"I knew one couple who felt that the world was already over-populated and, therefore, did not feel that could contribute further towards this overpopulation.
"Other individuals stated that they did not feel a 'need' to have children, especially as they were enjoying their life as it was. Some individuals may have had experiences in their own parenting, which has influenced their choice regarding whether or not they wish to parent," Penny says.
"We also assume that it is only women who experience this pain, but it may be that the men do not express their distress in the say way," Penny adds.
Clontarf resident and author Sheila O'Flanagan has never felt a need to become a mum. The bestselling author is in her early 50s and has lived with her partner Colm for more than 25 years, and says: "I'm childless by choice. Not because I'm a single-minded career woman who didn't want children for a while and then realised it was too late. I've never felt the need to have children.
"Through my 20s and 30s friends sometimes asked if I would change my mind, but no sudden desire for motherhood ever engulfed me and my womb didn't twang with longing whenever I saw a baby."
"There was a while in my late 30s when some acquaintances suggested to me that it was selfish not to have a child. My view was that it would be more selfish to have a child on a whim, when I knew deep down that I simply wasn't the mothering sort.
"It's not that I actively dislike children -- I have four nephews whom I love dearly -- but to have a child of my own would have been out of an obligation to other people's expectations, rather than being true to myself," Sheila says.
Sheila, whose new novel is called All For You, has never felt isolated on account of being childless.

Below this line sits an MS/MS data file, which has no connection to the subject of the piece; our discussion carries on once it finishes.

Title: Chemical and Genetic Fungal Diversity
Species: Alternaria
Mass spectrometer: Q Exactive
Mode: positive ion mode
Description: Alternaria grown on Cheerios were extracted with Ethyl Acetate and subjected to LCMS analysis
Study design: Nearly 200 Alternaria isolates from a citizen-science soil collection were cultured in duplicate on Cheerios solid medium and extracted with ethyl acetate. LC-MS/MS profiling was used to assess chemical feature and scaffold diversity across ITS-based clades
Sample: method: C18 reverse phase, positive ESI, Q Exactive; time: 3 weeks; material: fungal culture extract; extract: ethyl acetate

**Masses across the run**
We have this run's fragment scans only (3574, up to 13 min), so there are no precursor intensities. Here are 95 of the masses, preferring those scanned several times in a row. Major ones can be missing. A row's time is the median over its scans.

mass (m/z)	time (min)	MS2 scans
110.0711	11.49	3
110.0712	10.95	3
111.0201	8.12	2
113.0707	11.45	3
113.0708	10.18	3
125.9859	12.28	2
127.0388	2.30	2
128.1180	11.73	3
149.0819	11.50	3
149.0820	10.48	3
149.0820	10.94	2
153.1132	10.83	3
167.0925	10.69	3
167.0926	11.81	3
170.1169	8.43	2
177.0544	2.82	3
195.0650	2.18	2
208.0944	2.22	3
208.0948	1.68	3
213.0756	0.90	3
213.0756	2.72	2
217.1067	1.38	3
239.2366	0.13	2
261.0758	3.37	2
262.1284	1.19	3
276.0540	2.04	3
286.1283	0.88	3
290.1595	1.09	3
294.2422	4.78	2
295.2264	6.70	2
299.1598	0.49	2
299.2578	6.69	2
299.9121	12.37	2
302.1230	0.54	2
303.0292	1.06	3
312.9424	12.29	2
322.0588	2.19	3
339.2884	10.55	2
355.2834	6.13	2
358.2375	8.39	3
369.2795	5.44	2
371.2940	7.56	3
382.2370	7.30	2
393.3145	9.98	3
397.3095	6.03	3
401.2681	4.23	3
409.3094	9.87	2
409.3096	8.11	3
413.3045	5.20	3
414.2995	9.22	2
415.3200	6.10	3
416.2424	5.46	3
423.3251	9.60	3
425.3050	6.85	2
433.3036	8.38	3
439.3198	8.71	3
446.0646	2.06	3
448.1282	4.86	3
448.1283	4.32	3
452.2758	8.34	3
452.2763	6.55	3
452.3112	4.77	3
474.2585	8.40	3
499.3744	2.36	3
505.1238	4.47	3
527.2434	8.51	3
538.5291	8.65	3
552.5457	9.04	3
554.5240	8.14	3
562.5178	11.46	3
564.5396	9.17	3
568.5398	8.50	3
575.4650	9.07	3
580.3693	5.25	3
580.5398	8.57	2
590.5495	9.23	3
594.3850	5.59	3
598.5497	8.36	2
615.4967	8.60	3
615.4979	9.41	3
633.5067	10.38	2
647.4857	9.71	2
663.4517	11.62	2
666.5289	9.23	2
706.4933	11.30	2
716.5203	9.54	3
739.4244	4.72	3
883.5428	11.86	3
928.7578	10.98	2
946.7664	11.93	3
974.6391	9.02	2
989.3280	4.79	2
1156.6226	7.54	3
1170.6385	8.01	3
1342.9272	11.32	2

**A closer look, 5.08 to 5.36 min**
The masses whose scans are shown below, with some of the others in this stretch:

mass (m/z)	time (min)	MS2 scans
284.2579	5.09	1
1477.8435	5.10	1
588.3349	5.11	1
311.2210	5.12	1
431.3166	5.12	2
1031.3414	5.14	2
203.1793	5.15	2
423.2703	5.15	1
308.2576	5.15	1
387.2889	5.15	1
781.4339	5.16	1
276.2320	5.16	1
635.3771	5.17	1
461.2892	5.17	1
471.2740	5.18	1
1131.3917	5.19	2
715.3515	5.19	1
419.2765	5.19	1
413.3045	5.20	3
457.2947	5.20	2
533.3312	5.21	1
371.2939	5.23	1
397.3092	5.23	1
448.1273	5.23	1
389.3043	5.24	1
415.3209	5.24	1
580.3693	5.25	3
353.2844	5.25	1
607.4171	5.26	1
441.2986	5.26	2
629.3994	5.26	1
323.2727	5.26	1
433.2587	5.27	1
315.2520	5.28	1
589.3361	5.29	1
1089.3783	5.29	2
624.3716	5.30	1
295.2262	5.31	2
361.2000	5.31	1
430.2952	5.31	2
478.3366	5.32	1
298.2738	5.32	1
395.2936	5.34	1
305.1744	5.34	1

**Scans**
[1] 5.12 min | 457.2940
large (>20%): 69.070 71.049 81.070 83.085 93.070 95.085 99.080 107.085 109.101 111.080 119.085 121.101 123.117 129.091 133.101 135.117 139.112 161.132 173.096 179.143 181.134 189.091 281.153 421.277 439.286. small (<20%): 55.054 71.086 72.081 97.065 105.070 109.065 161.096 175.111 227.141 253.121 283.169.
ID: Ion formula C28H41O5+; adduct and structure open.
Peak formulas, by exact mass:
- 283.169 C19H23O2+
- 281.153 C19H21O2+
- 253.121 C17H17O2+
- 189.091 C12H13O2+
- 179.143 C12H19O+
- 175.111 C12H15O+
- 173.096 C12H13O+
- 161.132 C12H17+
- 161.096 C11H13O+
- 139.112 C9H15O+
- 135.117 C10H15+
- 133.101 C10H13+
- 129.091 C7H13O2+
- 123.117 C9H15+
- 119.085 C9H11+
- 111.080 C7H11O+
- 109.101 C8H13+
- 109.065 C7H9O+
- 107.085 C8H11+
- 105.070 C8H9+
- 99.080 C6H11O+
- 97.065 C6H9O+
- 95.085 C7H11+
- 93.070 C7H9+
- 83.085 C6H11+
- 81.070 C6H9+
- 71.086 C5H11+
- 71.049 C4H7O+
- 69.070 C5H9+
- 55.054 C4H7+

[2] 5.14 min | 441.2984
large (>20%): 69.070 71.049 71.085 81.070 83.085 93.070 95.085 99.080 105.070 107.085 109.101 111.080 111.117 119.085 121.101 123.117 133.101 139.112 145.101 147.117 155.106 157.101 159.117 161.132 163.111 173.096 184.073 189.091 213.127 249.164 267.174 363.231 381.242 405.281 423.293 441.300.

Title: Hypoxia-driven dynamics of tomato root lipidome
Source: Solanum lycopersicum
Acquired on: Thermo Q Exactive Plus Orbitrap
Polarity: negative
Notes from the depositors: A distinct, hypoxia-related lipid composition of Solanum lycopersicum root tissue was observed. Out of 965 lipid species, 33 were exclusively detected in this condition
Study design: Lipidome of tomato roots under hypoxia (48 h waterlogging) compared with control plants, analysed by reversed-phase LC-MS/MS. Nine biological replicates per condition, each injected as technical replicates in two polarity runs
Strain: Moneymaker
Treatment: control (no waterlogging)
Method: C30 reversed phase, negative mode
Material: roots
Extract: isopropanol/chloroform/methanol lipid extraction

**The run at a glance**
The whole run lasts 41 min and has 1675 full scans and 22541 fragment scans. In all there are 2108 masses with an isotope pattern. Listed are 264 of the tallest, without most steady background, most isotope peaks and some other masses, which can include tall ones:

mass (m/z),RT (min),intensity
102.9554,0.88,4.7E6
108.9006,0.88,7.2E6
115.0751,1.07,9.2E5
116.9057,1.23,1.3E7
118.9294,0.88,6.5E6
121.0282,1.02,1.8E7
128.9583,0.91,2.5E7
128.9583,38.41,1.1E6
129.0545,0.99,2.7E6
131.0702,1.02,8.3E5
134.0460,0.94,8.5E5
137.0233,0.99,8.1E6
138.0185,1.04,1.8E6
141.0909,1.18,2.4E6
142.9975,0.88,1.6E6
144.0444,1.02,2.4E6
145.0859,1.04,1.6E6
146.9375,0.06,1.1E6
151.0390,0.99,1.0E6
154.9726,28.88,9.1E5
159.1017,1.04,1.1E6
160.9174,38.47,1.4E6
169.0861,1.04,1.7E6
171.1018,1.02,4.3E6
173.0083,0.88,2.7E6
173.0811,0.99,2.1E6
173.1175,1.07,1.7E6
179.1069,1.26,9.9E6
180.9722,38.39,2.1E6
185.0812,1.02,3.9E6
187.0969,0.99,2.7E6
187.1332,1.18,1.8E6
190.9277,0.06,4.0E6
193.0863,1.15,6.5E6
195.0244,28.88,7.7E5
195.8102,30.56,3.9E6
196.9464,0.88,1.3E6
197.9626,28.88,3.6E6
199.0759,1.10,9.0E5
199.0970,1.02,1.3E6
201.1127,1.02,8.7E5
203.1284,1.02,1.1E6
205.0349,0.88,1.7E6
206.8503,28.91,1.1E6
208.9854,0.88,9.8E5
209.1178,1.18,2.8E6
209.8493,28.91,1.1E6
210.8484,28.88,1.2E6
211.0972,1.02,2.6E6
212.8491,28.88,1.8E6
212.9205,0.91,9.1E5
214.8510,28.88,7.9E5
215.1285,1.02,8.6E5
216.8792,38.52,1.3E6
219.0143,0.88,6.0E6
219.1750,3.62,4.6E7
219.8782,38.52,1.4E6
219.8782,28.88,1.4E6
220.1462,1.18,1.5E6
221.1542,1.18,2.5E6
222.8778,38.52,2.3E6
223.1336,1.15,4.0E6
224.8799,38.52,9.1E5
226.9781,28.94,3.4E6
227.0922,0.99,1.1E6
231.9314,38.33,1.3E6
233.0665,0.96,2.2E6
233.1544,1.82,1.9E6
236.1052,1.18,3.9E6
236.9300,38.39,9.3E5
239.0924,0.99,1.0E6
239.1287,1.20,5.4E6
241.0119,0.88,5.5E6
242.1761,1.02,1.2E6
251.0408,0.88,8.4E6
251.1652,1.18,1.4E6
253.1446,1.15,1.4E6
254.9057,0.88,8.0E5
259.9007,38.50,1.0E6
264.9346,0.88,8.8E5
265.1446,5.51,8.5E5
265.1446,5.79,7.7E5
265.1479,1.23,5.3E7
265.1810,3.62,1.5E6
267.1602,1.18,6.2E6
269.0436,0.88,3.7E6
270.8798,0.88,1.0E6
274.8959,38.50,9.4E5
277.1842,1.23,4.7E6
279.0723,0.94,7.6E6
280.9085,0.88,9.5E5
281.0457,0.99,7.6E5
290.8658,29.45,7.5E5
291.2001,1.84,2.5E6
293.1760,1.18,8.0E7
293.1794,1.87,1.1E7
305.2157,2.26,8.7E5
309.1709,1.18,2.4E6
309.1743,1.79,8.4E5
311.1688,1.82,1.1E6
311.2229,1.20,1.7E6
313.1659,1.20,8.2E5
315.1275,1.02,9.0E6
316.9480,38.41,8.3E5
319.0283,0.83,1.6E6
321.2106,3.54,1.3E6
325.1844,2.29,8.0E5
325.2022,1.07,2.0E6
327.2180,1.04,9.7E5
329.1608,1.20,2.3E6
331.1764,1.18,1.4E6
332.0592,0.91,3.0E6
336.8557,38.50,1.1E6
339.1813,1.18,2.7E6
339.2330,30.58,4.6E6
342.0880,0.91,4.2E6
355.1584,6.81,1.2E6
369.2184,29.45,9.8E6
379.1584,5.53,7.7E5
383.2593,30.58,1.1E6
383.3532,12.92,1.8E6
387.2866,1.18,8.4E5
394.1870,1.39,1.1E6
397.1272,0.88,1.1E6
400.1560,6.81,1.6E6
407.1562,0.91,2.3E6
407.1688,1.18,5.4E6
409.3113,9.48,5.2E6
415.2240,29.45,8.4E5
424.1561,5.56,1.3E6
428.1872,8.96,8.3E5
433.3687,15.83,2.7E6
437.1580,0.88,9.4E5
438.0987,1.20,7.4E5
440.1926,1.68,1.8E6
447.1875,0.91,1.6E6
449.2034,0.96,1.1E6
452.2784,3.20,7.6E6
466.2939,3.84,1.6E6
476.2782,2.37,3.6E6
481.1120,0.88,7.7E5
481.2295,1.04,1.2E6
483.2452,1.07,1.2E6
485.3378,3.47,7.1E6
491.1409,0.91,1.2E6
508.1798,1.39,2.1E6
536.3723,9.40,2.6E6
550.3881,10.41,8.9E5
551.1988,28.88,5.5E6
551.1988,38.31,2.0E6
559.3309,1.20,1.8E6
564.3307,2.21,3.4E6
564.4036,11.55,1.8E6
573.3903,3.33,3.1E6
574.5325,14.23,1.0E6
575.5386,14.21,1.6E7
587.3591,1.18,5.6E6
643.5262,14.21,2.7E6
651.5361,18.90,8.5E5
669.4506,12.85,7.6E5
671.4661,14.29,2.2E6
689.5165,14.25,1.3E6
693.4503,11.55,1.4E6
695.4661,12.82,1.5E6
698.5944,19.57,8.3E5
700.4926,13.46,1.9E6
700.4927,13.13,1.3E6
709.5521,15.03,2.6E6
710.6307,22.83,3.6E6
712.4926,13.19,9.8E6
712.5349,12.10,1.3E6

"Maybe it was easier because within my parents' families there were women without children and they weren't treated as though something in their lives was lacking. My own friends are an eclectic mix of women who are childless and those with children. The mothers will occasionally talk about their offspring and those of us without children will ask questions about them, but there isn't an over-riding maternal agenda.
"When we meet we meet as people in our own right, not as somebody's mother or somebody's wife," Sheila says.
Chicklit author Claudia Carroll is in her early 40s, dating, and childless, and says: "Women seem to fall into distinct categories today. Firstly, you have women who are born mothers, who can't and shouldn't have to go through life without having a family. Wonderful, amazing mums, the kind that keep M & S foodhalls in business selling overpriced chocolates and potted plants come Mother's Day.
"Secondly, you have women who, although they love kids, just don't necessarily want a family of their own. This category, you'll find, tend to make the most amazing godmothers, aunties and babysitters.
"They love being around children, they get a great laugh out of them and are always on for a kiddie movie night or the panto. Equally, and more crucially, they're always delighted to hand your little darlings back to you when they start getting narky and cranky," Claudia says.
Claudia's new book A Very Accidental Love Story is out in July. "I'm just saying that I'm lucky enough to fall into category two. Now come on lads, we've already got Mother's Day and Father's day, so why can't we have Godmother's Day?" Claudia says.
Medical professional Eileen Reilly has started a new blog about her experiences of being childless in Ireland, childfreeinireland.word press.com, and says: "As a single woman, I feel lots of people assumed I have made a choice, or that I don't want children. I think lots of single women of a certain age feel overlooked or invisible, or that when childlessness gets discussed that it is often discussed in the context of couple relationships.
"I feel there's very little in the media on the subject of being single and childfree. I find this strange as it's a big issue for so many women, and yet it's hardly ever discussed. In Ireland, according to the recent census 160,000 women over 40 haven't had children biologically ... that's about 15pc of women over 40," Eileen says.